Millionaire Chu Te-Sa (Chiang) invests his considerable wealth into the rebel movement who are intent on usurping the ruling Mongol powers. His goals are impeded by a lack of support though and the supposed allies he has made in the town are merely eager to get their hands on his money. During an attack where these craven ‘comrades’ flee, Chu befriends three con-artists who relish the chance to show off their fighting skills. The trio subsequently agree to help Chu in his quest to end Mongol rule and hatch a plan to destroy a major munitions dump.
‘Magnificent Wanderers’ is widely derided as one of Chang Cheh’s lowest points as a director. Teamed with Wu Ma – a film-maker who is not incapable of displaying skill behind the lens – Cheh clearly struggles with the mood and pace of this awkward genre flick. That said, there are some elements within the film that do have potential and perhaps the sheer vitriol levelled at this production is a little harsh despite its obvious flaws.
The film starts promisingly. Fu Sheng relishes playing a opportunist hero whose happy-go-lucky sense of adventure lifts the early scenes above the humdrum and next to him are two fine supporting players in Chi Kuan-Chun and Li Yi-Min. Each of the trio has a certain characteristic that adds a little something to the overall effect, from Chi’s brutish stoicism to Li Yi-Min’s perky gymnastics. Such attention to the cast makes the opening half hour thoroughly enjoyable and holds out much promise for the following sixty or so minutes. Unfortunately that is where the film begins to unravel.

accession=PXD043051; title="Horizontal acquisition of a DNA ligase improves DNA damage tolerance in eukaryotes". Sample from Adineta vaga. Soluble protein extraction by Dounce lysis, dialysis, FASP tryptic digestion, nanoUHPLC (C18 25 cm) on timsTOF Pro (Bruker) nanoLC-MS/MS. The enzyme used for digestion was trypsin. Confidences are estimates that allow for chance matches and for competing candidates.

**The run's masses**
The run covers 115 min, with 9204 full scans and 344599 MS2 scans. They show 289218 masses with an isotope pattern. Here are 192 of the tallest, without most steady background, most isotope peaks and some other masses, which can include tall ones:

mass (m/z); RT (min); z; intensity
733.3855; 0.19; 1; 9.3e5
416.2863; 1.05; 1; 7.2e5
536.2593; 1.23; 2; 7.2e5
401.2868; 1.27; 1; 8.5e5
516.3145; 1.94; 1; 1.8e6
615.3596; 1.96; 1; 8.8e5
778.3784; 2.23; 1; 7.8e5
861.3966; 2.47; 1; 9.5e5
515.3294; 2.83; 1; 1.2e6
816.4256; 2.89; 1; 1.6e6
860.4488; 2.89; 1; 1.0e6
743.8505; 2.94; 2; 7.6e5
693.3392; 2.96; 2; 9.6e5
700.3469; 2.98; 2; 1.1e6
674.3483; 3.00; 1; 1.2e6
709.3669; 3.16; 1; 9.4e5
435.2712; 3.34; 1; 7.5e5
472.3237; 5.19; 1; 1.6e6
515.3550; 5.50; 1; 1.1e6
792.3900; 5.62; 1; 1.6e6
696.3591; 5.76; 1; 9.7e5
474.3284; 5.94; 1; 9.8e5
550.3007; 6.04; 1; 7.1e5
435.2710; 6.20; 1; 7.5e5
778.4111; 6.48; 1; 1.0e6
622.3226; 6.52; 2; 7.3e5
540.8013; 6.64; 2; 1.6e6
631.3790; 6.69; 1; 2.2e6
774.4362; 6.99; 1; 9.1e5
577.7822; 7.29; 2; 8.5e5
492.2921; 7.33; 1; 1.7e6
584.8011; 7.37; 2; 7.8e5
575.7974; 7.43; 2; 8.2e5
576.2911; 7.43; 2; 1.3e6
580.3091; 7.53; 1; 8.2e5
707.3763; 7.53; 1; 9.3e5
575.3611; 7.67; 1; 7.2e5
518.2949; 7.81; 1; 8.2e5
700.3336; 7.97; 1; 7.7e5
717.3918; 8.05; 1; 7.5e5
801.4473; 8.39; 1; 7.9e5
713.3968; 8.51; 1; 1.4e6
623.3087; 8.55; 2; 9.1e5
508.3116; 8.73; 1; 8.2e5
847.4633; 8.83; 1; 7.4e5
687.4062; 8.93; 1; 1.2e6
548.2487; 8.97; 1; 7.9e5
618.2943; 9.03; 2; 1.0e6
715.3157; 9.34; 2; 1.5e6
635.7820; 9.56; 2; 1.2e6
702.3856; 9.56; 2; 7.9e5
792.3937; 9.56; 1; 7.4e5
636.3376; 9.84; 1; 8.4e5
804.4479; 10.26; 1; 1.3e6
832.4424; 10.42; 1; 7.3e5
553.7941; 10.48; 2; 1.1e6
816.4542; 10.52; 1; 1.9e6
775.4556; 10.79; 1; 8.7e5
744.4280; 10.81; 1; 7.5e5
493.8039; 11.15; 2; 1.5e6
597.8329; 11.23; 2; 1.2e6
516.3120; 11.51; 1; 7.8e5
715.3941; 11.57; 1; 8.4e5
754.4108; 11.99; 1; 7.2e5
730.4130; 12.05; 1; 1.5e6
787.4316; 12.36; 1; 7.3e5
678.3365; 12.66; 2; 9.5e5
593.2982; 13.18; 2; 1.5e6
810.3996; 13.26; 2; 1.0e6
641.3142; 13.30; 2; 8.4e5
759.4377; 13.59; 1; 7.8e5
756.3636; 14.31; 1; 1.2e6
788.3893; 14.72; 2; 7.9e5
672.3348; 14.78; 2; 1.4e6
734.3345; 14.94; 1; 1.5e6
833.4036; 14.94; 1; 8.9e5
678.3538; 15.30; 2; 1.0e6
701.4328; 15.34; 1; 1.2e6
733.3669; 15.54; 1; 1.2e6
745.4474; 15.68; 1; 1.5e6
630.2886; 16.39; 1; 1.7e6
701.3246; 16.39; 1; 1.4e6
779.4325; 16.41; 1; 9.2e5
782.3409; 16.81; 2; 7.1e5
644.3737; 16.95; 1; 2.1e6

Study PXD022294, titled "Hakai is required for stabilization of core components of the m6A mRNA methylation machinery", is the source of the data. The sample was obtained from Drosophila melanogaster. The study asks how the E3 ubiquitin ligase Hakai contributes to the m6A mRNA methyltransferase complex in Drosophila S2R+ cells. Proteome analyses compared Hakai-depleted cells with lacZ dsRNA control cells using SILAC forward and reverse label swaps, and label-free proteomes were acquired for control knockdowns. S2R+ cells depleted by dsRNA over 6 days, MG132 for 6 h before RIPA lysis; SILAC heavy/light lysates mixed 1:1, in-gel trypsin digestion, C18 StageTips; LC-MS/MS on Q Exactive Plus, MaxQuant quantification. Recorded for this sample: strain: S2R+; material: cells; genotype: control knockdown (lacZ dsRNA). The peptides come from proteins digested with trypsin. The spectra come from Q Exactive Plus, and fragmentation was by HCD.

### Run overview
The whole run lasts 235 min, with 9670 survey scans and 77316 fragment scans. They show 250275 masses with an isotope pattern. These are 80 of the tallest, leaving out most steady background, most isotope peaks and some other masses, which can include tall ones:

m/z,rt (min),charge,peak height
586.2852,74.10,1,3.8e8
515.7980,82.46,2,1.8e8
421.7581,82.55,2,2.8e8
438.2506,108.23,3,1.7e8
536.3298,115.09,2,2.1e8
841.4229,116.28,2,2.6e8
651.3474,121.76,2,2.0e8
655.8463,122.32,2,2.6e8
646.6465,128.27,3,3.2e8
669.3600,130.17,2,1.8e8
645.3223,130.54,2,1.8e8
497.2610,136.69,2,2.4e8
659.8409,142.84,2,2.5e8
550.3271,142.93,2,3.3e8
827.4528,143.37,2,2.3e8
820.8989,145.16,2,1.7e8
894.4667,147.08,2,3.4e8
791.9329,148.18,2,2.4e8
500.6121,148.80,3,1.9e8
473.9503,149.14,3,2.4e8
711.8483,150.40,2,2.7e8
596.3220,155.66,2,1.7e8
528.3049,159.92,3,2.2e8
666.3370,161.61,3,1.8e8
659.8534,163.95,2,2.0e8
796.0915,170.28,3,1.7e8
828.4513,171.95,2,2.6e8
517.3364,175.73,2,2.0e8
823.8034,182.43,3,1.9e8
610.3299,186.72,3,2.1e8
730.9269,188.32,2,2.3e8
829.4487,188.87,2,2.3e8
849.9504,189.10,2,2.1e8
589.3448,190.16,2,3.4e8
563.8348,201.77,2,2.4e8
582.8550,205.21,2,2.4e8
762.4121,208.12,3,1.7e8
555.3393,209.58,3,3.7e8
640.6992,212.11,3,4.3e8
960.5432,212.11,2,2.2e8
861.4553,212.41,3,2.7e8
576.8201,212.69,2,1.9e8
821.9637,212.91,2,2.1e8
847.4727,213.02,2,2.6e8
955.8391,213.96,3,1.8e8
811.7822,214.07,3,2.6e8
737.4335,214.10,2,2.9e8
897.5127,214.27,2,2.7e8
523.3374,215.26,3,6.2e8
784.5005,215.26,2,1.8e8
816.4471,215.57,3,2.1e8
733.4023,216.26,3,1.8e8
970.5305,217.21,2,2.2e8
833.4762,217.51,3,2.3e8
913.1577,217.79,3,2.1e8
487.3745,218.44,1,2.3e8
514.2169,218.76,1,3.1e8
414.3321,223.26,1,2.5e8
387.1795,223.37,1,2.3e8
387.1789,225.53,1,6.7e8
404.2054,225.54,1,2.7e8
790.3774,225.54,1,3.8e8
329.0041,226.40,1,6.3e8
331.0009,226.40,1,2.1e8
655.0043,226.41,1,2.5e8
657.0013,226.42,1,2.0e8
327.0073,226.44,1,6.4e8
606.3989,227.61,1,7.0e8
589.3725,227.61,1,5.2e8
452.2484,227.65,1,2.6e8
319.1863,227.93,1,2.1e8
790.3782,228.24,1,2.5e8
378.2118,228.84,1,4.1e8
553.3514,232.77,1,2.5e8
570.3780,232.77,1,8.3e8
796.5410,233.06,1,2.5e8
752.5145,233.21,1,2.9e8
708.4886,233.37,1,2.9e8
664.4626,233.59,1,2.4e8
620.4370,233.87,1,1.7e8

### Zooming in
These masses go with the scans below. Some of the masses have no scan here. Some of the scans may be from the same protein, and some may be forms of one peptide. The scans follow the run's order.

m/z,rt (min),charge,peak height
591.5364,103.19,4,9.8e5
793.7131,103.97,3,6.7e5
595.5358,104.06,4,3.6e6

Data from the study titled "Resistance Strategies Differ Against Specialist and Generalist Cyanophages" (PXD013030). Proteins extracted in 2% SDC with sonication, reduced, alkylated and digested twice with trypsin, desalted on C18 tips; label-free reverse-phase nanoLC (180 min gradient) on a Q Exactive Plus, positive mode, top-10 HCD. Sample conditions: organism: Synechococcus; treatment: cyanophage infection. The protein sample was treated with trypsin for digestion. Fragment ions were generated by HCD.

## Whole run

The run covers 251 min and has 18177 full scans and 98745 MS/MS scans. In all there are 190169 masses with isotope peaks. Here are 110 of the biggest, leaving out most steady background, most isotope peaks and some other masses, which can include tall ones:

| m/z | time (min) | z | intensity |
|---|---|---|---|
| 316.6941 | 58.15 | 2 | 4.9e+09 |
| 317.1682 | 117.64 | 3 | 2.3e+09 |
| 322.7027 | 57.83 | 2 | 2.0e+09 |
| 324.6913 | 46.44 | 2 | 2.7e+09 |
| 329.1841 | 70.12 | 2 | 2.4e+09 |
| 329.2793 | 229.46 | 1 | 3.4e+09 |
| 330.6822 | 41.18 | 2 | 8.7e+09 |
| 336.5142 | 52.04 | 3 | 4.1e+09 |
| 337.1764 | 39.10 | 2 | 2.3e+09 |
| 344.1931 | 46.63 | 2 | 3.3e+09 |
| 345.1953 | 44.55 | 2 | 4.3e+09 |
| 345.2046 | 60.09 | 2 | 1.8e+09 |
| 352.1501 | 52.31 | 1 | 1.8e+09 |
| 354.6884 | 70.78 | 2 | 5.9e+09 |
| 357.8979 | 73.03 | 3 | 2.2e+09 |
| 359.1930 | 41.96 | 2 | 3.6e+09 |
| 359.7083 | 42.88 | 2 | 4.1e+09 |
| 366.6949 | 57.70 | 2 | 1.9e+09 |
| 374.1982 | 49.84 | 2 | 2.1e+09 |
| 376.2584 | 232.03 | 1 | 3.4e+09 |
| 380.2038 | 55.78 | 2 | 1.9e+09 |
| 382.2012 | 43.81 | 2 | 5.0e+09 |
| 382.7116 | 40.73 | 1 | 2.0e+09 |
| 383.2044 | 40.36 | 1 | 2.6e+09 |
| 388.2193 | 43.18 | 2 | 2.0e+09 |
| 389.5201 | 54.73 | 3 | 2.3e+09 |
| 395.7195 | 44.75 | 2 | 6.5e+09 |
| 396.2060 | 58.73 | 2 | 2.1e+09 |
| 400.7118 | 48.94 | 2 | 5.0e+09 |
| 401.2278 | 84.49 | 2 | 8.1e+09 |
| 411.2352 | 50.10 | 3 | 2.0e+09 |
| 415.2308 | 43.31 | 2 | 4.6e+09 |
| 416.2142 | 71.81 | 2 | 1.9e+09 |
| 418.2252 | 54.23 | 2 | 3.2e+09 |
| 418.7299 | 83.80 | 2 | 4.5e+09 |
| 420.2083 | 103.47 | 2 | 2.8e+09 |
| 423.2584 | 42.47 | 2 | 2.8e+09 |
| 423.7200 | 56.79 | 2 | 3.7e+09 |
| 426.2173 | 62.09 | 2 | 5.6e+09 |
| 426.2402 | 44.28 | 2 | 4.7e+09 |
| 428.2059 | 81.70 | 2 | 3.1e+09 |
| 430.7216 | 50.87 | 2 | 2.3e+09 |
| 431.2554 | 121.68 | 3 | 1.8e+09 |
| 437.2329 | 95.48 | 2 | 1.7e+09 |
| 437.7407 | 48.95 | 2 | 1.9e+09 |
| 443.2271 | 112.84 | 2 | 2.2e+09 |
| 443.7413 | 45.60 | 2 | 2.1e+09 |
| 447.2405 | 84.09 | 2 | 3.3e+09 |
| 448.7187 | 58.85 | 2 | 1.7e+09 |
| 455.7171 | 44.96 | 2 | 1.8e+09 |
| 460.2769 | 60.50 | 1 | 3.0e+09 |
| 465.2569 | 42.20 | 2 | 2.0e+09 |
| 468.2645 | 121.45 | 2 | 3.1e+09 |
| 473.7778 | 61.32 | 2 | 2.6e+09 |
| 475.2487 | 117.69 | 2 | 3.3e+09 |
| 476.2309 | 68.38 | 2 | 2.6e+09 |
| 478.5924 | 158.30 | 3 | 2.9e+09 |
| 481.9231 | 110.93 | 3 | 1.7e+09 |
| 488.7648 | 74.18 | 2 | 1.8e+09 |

Key to the problems that Chang Cheh and Wu Ma fail to address is the woeful lack of direction. There is no attempt to create a storyline that offers a real hook for the full duration and the opposition that the heroes face is more comedic than intimidating. The Mongol hordes are lead by a twitching, stuttering leader who exists mainly for humour and the villains under his command offer no real threat to the protagonists. It almost seems as if the background characters and the main plot were elbowed aside in favour of keeping the stars in the spotlight, a fact that makes the latter stages of the film drag unnecessarily. There are quite a few spurts of fight action, but these are in-keeping with the playful tone of the film and offer little spectacular.
There is a place for humour in the genre and ‘Magnificent Wanderers’ struts along confidently in its opening act. It takes more than just that energy to keep a story from faltering though and the two directors foolishly ignore this fundamental fact. It’s not the nadir of the Shaw Brothers catalogue as some have implied, but the potential it initiates is eventually wasted and the grand finale is a damp squib. That is especially hard to accept when one looks at the talent associated with this production.